TUPELO — The road toward the Tupelo Public School District’s latest bond referendum began with a request district officials made to voters 25 years earlier.
In 1990, 87 percent of those voters supported an appeal to issue $17 million in new bonds. At the time, it was the largest single bond issue for local education facilities to be passed in the state’s history.
Those funds were used to build Tupelo High School and its football stadium, as well as new classrooms, media centers and activity/PE buildings at most elementary schools. Their passage set a new tone across the state, said Richard Thompson, who served as Tupelo’s superintendent at the time.
“There was not a good history,” said Thompson, who now serves as executive director of the North Carolina Center for the Advancement of Teaching. “A lot of bonds had been on the ballot and lost across the state.
“To me, it was a breakthrough point in Mississippi. Other people in Mississippi said we can do this. I thought it was bigger than Tupelo, even though it was a tremendous victory for the students.”
The school district will attempt to muster that same support again this year, seeking $44 million in new bonds it would use to upgrade older buildings, add safety and energy-efficiency features and purchase new school buses and technology. Voters will decide the issue on April 28.
This appeal will be the district’s fifth bond request since 1981 and first in 16 years. Each of the previous four was successful. This will be the first one that does not seek a tax increase, since the borrowed funds would replace old bonds that expire this year.
A 20-member citizen committee formed to advocate for the current bond appeal has spent much time learning from those past efforts, said co-chairmen Amy Tate and Mike Clayborne.
The key, they said, is involving stakeholders and being transparent about how the funds will be spent. To that end, the committee has launched a website, safeandsoundbond.com.
“In the past, we’ve done a pretty good job of helping the community understand what the needs are and why it is important to support the bond issue,” Clayborne said. “From that perspective, it is really not a lot different than in the past.
“The needs we have are pretty critical needs, and the money has to come from somewhere. There is no indication we are going to get any significant money from the state.”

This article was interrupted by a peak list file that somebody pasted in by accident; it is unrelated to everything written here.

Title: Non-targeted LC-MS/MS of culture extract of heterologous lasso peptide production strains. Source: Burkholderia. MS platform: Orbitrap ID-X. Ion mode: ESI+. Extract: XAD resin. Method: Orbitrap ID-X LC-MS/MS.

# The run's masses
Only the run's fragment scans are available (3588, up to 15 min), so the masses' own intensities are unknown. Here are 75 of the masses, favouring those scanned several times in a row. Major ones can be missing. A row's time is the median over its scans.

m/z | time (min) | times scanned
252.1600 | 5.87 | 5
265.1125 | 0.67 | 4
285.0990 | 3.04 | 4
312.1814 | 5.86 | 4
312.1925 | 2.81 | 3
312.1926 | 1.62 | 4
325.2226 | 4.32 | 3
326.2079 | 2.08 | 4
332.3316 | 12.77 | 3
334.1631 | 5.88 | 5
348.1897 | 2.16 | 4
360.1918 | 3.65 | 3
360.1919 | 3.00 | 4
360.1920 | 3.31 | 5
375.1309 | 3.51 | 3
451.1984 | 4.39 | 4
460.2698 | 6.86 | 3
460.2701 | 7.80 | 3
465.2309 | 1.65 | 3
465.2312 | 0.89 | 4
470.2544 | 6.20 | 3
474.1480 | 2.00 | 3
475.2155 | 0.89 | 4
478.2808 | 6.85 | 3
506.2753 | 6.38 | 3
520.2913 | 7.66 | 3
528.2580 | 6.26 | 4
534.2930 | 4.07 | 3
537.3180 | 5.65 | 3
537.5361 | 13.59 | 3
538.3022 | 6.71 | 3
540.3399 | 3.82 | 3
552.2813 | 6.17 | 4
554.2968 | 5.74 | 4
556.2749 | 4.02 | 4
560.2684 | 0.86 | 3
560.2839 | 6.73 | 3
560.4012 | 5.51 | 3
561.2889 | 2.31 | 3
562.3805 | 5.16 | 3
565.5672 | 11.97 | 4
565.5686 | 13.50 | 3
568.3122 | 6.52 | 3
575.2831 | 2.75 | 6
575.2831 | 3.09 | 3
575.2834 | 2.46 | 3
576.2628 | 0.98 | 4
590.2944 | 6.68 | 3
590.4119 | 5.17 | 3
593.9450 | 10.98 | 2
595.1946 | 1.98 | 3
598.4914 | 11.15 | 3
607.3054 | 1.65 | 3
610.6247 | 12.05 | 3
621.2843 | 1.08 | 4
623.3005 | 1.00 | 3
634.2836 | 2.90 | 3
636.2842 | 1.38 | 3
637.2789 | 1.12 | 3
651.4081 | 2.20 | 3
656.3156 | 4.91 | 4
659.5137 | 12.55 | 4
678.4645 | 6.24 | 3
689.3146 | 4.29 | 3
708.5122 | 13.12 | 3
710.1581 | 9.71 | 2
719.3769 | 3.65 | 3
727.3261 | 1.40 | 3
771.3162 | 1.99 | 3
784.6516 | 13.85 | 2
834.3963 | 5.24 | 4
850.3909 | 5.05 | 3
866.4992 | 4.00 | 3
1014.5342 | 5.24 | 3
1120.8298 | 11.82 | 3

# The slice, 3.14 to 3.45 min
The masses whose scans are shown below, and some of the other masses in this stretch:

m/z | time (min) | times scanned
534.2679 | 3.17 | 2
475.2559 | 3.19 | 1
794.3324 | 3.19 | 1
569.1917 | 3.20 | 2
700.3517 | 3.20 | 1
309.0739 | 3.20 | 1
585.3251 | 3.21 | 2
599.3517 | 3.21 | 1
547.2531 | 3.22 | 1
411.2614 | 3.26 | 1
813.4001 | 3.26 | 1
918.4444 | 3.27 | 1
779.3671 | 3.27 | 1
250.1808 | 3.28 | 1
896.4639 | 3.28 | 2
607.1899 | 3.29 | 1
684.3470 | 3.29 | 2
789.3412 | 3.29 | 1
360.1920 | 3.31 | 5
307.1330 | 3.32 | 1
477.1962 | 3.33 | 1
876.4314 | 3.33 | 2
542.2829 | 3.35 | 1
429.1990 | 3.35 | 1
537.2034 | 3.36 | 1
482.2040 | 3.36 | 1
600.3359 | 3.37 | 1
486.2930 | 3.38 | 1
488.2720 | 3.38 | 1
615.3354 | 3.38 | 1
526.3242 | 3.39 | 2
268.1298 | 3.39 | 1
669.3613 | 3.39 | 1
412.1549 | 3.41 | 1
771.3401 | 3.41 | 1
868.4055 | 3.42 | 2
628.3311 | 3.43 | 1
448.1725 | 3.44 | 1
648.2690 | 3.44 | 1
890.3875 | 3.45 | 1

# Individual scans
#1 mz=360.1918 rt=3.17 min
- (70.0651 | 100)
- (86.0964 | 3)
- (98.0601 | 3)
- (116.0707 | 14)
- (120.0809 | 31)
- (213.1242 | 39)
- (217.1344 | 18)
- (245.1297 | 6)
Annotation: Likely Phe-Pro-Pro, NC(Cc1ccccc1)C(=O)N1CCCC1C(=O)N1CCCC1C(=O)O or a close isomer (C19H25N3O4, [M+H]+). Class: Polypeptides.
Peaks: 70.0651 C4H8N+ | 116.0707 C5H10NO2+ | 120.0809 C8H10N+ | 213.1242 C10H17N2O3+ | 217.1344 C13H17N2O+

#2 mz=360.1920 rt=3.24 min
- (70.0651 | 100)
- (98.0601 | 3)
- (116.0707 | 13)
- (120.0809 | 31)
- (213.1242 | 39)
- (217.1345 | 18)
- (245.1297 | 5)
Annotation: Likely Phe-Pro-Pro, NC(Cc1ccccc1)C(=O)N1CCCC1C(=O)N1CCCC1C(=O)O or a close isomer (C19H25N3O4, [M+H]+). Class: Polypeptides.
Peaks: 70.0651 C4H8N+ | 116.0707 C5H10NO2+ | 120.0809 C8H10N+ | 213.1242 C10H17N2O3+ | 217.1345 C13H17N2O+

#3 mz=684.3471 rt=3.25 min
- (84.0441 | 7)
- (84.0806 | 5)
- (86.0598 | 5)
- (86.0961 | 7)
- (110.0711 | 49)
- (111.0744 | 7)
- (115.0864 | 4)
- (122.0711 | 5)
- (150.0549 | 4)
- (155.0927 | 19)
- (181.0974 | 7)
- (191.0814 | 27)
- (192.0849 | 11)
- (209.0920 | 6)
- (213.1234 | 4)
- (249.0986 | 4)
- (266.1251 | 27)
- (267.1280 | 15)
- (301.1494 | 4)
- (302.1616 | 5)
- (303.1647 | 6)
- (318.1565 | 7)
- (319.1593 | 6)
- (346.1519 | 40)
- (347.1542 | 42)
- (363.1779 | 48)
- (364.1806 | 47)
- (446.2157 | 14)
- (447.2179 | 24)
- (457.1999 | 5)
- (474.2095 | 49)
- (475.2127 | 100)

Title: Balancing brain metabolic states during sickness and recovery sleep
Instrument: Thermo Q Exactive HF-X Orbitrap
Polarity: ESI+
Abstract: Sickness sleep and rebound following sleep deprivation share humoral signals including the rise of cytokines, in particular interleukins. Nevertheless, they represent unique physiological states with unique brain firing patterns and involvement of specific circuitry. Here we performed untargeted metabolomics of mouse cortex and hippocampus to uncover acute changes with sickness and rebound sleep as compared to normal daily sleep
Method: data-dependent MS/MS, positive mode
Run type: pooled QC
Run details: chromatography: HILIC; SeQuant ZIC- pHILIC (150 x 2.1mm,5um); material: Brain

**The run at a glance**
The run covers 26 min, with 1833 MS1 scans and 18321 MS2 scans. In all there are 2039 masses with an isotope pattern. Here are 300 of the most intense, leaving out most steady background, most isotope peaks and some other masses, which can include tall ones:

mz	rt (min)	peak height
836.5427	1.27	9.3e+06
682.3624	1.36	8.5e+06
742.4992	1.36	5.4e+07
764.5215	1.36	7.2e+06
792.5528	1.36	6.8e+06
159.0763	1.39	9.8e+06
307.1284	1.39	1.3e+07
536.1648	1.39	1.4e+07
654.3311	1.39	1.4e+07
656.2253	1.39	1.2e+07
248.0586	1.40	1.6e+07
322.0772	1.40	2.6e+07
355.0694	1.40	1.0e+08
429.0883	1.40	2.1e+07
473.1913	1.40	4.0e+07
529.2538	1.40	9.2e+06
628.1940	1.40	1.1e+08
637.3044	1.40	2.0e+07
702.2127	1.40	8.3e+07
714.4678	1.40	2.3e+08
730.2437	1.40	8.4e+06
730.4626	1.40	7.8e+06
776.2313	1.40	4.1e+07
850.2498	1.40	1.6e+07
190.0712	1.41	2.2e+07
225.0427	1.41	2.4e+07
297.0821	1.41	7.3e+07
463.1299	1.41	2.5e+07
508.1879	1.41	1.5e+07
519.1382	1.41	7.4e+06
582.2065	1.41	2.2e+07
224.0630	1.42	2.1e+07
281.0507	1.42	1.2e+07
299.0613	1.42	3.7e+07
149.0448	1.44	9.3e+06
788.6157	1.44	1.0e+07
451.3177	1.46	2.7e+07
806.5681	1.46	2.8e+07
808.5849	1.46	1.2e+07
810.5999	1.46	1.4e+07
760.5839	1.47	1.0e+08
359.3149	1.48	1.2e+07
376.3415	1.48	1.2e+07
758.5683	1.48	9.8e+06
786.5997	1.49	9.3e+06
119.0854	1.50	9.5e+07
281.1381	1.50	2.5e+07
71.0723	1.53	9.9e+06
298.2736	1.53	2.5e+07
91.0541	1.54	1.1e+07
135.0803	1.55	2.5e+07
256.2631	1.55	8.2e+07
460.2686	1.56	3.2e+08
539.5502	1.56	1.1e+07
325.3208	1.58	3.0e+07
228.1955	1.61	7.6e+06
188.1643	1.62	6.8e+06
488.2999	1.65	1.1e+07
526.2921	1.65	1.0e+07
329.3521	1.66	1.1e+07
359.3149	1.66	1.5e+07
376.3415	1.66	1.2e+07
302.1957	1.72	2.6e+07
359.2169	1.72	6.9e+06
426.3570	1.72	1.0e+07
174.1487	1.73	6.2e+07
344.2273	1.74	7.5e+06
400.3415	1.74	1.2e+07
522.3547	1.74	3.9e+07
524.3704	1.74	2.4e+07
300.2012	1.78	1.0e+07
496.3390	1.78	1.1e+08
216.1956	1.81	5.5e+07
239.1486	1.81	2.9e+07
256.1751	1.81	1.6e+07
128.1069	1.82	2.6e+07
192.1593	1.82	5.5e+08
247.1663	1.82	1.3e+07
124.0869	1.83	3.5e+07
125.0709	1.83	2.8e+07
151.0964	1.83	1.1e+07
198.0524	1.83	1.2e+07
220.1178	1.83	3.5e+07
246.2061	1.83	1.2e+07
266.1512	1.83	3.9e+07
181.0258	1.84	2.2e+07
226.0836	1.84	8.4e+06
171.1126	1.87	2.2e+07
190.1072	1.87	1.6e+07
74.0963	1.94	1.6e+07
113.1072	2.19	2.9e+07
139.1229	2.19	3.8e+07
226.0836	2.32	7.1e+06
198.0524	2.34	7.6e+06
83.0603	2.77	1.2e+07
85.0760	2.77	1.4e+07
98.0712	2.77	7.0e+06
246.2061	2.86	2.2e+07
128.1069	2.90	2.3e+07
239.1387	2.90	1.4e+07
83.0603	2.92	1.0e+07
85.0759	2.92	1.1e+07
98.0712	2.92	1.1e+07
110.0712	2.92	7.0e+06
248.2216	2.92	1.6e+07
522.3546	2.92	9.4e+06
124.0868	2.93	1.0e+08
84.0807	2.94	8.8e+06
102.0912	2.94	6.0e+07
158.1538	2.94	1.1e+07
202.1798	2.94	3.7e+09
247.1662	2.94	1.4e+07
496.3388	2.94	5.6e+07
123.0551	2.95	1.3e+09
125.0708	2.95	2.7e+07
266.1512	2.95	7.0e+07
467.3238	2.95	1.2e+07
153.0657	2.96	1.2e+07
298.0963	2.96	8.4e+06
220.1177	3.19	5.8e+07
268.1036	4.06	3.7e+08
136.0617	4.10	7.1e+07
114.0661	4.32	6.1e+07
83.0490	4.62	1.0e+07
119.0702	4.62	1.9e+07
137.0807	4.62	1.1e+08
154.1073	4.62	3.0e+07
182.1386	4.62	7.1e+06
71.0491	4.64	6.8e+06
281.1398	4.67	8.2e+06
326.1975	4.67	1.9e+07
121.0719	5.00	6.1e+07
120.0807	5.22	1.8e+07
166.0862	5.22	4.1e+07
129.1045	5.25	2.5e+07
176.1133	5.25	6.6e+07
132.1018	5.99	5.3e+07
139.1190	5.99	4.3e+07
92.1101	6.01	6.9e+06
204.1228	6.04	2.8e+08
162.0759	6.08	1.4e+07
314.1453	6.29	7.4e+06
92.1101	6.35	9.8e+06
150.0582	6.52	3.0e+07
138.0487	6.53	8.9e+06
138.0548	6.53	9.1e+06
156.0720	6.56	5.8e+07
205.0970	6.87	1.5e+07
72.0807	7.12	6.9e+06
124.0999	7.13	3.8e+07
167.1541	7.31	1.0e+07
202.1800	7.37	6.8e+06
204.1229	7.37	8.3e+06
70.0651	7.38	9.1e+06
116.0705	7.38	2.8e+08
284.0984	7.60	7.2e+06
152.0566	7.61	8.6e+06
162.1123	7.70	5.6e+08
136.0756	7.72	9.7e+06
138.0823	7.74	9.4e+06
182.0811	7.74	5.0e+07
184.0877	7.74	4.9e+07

Before the breakthrough 1990 election, Tupelo passed two small bonds in the 1980s. In 1981, 91 percent of voters supported a $2.6 million issue to rebuild the west wing of Milam School, which had been destroyed by a fire the previous fall, as well as to make repairs at other schools.
Four years later, 90 percent supported a $2 million request to construct a new science building at the high school (the current middle school), add 14 new kindergarten rooms and buy 268 window-unit air conditioners.
In 1990, Thompson said, the important thing was having a plan to involve the community. Business leaders raised about $25,000 to fund advertisements, and each of the district’s principals participated in the “boots on the ground” effort.
“There was no magic there,” he said. “The magic was the hard work everyone did. It was coming together and saying this is important for our whole community.”
The most recent bond request came in 1999 when 69 percent of voters approved $29.5 million that funded the construction of Parkway and Lawndale Elementary schools. That money also was used for the extensive renovation of Carver School, work on multiple campuses and the construction of a ninth-grade building, performing arts center and career-technical center at Tupelo High.
Although the 1999 request easily passed, the vote was tighter than the previous three elections, which each had about 90-percent support. It is hard to say why that was the case, said Lewis Whitfield, who was co-chairman of the committee formed to support it.
“There was no organized opposition,” Whitfield said. “I think a lot of people saw there was a lot of support and thought it would pass easily and simply did not vote for it.”
That is a lesson for this year’s committee, Clayborne said. With a quick turnaround on the election, they are focusing their efforts on mobilizing the base — parents, teachers, school staff — to cast its ballots.
“You can’t be complacent,” Clayborne said. “For those people who understand how important the public schools are to the future of our community, including their property values and the viability of the community, they need to go vote and not take for granted that this is going to pass because we’ve always passed bond issues in Tupelo.”
The committee is meeting will meet with civic groups and school organizations, Tate said, and is seeking dates to hold a town hall meeting.
“No matter what we’re going to do with it or how badly it is needed, $44 million is a lot of money, and we want every citizen to have the opportunity to ask questions and understand how the decisions were made,” she said. “This is our people’s money, and they should understand how it’s to be used.”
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